Carbon footprint
Measuring financed emissions

WARNING: Carbon footprint data is no longer being updated.

As of 2023, we are no longer updating fund carbon footprint data. This is due to a lack of access to regularly-updated company-level carbon footprint data. We are looking into whether we can find a new source for this data. Until then, all fund carbon footprint data should be considered out of date.

Measure the carbon emissions financed by your mutual fund investments

Fossil fuel companies and those emitting large quantities of CO2 have come under increasing levels of scrutiny for their large and direct responsibility for climate change. For investors, such companies are increasingly seen as potentially risky investments, as they are likely to face increasing costs, shrinking profits, and a need to fundamentally redesign their business models.

"Carbon footprinting" a mutual fund means accounting for the quantification and management of GHGs. It is the first step towards understanding an investor’s impact on climate change. A carbon footprint is calculated by measuring and/or estimating the quantities and assessing the sources of various GHG emissions that can be directly or indirectly attributed to the activities of the underlying holdings.

To independently analyze and calculate carbon footprints for the mutual funds, we used the Carbon Footprint Analysis Tool of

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The concept of financed emissions

The basis for a carbon footprint is the annual GHG emissions of each company within the respective fund. All direct operations, as well as energy and heat consumption, are measured in metric tonnes of carbon dioxide equivalent (tCO2e). The footprint is based on the full holdings of each fund per the most recently available Morningstar data, and the corresponding greenhouse gas emission data.

To allocate company GHG emissions to a fund, the value of shares held by the fund is set in relation to the company’s market capitalization. This ratio is multiplied with the emissions of the company, resulting in the emissions "owned" by the investor. By aggregating the information on a fund level, an investment carbon footprint for the fund is established and expressed in absolute and relative terms.

The described approach allows for the direct association and quantification of the emissions per investment and per fund. It also enables investors to compare the climate-intensity of one fund with another. For the ranking of the assessed funds, a relative metric has been applied to avoid any bias resulting from the size of the funds.’s company GHG data covers the entire investable universe. This is achieved through collecting data from different data sources, data validation and estimation of missing data points with 800 proprietary models. Thorough stress tests of the data are conducted to ensure accuracy.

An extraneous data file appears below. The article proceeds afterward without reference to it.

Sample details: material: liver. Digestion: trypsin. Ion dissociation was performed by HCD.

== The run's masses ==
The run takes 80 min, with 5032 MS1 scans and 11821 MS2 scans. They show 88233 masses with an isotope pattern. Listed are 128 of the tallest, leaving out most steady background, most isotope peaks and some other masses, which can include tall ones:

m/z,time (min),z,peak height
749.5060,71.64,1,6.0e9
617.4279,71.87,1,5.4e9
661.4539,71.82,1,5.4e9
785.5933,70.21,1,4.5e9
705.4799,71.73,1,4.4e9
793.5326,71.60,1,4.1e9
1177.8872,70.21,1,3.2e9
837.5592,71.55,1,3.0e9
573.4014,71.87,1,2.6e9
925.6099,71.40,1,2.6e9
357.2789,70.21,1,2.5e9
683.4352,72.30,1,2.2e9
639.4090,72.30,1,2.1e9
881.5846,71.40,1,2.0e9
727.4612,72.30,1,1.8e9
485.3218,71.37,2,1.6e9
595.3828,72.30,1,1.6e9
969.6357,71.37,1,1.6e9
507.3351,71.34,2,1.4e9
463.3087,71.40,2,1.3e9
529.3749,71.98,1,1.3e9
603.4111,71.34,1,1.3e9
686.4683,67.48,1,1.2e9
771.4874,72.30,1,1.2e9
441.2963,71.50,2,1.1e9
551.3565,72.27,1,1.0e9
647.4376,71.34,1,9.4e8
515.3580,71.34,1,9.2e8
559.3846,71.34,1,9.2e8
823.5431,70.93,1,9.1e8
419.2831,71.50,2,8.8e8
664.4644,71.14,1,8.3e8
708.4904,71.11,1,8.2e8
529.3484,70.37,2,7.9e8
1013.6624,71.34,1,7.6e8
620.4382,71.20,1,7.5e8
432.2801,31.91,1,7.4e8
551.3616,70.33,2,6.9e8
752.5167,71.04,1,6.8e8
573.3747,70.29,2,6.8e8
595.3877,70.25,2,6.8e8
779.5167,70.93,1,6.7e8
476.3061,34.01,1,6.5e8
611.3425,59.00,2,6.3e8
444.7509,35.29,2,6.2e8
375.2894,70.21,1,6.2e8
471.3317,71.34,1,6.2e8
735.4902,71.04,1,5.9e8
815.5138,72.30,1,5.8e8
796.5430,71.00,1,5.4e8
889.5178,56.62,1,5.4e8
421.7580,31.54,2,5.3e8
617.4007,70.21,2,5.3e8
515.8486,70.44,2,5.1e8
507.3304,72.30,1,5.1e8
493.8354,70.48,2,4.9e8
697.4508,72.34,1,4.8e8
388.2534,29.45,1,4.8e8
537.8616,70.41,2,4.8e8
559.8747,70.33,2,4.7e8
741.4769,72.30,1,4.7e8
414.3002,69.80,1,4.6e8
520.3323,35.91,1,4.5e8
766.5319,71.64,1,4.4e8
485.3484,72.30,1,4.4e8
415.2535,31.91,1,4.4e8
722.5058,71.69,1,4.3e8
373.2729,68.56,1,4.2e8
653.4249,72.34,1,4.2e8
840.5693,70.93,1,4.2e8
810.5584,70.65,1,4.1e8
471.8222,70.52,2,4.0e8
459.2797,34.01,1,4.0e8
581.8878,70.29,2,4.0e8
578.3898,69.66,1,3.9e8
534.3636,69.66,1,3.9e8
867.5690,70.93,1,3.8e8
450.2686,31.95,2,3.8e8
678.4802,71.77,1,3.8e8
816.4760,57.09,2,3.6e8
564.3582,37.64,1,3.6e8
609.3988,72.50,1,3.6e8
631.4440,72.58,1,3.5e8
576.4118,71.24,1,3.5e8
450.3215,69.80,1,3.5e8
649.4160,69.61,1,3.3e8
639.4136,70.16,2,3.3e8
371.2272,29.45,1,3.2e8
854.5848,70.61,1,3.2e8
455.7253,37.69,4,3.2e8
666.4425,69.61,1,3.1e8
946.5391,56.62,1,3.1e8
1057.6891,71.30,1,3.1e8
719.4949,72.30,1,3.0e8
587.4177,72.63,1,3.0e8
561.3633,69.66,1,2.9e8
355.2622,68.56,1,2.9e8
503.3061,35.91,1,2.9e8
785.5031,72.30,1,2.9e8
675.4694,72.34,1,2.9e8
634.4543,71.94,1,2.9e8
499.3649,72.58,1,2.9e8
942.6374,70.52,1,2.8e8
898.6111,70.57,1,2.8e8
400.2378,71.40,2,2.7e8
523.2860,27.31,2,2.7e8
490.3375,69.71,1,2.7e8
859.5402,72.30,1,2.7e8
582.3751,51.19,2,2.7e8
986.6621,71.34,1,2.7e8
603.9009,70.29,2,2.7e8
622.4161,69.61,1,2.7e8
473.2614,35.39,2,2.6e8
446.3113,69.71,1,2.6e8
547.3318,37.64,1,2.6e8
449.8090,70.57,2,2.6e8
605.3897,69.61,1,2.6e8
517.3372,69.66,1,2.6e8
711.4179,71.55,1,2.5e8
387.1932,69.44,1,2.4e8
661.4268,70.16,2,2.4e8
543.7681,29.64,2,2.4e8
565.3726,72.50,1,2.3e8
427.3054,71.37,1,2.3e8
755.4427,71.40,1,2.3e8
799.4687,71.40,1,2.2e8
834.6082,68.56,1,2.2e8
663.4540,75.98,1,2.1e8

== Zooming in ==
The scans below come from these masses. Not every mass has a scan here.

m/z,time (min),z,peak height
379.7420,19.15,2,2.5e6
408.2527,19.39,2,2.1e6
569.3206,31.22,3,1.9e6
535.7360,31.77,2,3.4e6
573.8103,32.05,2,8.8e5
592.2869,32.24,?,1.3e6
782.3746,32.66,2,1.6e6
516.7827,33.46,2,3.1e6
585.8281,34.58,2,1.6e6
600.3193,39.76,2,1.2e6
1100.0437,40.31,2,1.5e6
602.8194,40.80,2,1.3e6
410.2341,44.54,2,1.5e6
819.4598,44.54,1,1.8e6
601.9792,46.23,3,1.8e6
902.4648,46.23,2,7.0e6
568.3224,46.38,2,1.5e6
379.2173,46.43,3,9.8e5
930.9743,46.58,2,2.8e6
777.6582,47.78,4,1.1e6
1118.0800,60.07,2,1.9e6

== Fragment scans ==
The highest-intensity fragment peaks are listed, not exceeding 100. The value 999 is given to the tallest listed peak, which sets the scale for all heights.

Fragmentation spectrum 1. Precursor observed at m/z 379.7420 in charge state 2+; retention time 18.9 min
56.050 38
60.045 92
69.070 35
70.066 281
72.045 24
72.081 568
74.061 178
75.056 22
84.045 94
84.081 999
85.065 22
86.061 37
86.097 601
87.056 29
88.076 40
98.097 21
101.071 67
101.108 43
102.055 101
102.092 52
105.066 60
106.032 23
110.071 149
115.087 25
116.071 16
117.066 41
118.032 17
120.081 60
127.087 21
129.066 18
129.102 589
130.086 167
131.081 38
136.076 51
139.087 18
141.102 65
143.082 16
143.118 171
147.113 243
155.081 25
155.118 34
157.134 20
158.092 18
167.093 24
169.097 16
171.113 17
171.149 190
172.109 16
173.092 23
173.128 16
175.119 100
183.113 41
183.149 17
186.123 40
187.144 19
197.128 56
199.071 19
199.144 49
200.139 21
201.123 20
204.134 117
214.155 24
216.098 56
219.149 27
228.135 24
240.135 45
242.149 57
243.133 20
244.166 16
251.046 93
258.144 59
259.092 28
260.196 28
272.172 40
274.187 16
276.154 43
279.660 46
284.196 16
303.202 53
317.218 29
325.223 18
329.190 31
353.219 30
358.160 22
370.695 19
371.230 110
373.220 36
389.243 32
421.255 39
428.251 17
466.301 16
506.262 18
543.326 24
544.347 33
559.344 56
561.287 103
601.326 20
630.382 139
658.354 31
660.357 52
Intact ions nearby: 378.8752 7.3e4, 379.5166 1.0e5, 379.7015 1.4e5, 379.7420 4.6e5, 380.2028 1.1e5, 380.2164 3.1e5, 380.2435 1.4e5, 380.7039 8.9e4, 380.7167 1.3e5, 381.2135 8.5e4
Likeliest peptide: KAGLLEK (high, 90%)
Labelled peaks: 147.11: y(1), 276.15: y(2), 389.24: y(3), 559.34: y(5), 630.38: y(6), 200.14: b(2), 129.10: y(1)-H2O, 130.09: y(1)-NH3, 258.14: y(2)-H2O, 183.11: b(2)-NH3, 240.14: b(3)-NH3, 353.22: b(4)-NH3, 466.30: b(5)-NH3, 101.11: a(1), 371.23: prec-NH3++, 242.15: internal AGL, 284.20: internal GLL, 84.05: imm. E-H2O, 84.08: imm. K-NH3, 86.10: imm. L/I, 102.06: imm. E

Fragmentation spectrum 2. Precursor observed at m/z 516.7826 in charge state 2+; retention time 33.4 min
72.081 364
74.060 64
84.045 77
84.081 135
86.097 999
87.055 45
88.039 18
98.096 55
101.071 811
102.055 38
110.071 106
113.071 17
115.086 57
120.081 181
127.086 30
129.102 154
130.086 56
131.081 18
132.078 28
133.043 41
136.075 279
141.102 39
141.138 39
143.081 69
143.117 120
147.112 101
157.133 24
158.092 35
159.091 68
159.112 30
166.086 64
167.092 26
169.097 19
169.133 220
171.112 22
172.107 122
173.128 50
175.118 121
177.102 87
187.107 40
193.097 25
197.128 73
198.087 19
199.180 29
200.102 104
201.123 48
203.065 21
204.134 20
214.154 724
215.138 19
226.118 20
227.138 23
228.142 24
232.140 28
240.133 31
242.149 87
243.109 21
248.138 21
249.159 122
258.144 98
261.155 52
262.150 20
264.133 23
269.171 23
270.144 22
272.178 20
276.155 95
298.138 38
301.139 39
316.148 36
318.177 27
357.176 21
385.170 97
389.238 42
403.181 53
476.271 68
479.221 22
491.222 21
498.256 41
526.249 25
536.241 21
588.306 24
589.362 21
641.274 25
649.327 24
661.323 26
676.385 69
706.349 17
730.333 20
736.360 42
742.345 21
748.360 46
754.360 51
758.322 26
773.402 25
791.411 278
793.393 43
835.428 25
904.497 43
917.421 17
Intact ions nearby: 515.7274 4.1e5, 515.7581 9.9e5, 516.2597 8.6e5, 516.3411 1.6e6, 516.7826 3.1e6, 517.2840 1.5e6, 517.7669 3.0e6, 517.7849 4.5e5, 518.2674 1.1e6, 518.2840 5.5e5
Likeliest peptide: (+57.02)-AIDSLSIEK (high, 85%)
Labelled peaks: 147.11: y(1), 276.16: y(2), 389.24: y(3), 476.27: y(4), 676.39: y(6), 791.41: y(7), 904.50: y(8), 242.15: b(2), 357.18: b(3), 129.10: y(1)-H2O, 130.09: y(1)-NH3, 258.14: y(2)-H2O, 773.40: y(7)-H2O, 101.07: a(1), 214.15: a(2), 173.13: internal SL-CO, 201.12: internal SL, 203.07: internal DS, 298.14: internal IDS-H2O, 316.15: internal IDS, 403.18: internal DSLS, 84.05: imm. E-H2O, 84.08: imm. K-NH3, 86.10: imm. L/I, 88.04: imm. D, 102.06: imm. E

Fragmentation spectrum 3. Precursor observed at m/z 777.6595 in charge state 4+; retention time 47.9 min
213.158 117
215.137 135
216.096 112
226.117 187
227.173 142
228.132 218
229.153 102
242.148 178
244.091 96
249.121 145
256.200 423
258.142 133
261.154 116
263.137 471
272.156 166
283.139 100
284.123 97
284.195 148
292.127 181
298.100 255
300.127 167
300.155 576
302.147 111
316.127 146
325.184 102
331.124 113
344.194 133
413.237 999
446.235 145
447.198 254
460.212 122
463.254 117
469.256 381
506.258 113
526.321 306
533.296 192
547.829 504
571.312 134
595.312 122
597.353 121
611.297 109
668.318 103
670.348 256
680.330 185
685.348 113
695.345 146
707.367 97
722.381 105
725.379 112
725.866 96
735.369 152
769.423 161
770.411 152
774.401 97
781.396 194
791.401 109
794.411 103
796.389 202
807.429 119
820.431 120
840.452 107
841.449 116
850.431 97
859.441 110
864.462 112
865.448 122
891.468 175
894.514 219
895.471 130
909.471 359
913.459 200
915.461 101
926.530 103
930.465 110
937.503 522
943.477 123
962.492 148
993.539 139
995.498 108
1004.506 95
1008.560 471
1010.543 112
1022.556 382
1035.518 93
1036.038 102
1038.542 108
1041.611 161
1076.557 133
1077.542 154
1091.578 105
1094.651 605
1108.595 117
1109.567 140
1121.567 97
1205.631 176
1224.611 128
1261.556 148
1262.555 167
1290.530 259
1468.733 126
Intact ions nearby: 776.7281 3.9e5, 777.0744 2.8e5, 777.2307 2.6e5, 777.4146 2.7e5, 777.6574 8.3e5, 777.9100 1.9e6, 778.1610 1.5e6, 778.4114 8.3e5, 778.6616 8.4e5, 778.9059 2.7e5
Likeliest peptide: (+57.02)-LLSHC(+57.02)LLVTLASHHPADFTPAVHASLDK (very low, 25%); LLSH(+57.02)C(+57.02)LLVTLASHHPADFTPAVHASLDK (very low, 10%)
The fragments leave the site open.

Read the Carbon Footprint Analysis Tool methodology document

Relative carbon footprint

The relative carbon footprint expresses the greenhouse gas footprint of an investment sum. It is a normalized measure of a portfolio’s contribution to climate change that enables comparison with a benchmark, between portfolios, and between individual investments. The relative carbon footprint is measured in Total Carbon Emissions expressed as per currency invested.

Scope 1, 2, and 3 emissions

Greenhouse gas (GHG) emissions are classified as per the Greenhouse Gas Protocol and are grouped in categories called Scope 1, Scope 2 and Scope 3.

Scope 1 GHG emissions are those directly occurring “from sources that are owned or controlled by the institution, including: on‐campus stationary combustion of fossil fuels; mobile combustion of fossil fuels by institution owned/controlled vehicles; and &slquo;fugitive emissions’. ”

Scope 2 emissions are “indirect emissions generated in the production of electricity consumed by the institution.”

Scope 3 emissions are all the other indirect emissions that are “a consequence of the activities of the institution, but occur from sources not owned or controlled by the institution such as commuting; embodied emissions from extraction, production, and transportation of purchased goods; outsourced activities; contractor‐owned vehicles; and line loss from electricity transmission and distribution”. In the data, Scope 3 emissions are conceptually divided into (a) upstream emissions, i.e. emissions stemming from a company’s supply chain and (b) downstream emissions, i.e. emissions from product “use phases” during their life cycle.

With its online platform, CSSP helps asset managers and asset owners worldwide to adequately manage risks related to ESG and Carbon issues. Investors can use the online tool to score mainstream mutual funds, portfolios, and mandates to efficiently benchmark and to compare investments with peers.

Visit online to learn more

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As You Sow is not an investment adviser as that term is defined under federal and state (California) laws and regulations. As You Sow is a tax-exempt, nonprofit organization dedicated to educating and empowering shareholders to change corporations for the good through the collection, analysis and dissemination of relevant information to the public, free of charge. As You Sow does not provide financial planning, legal or tax advice. Nothing on this website shall constitute or be construed as an offering of financial instruments, or as investment advice or investment recommendations.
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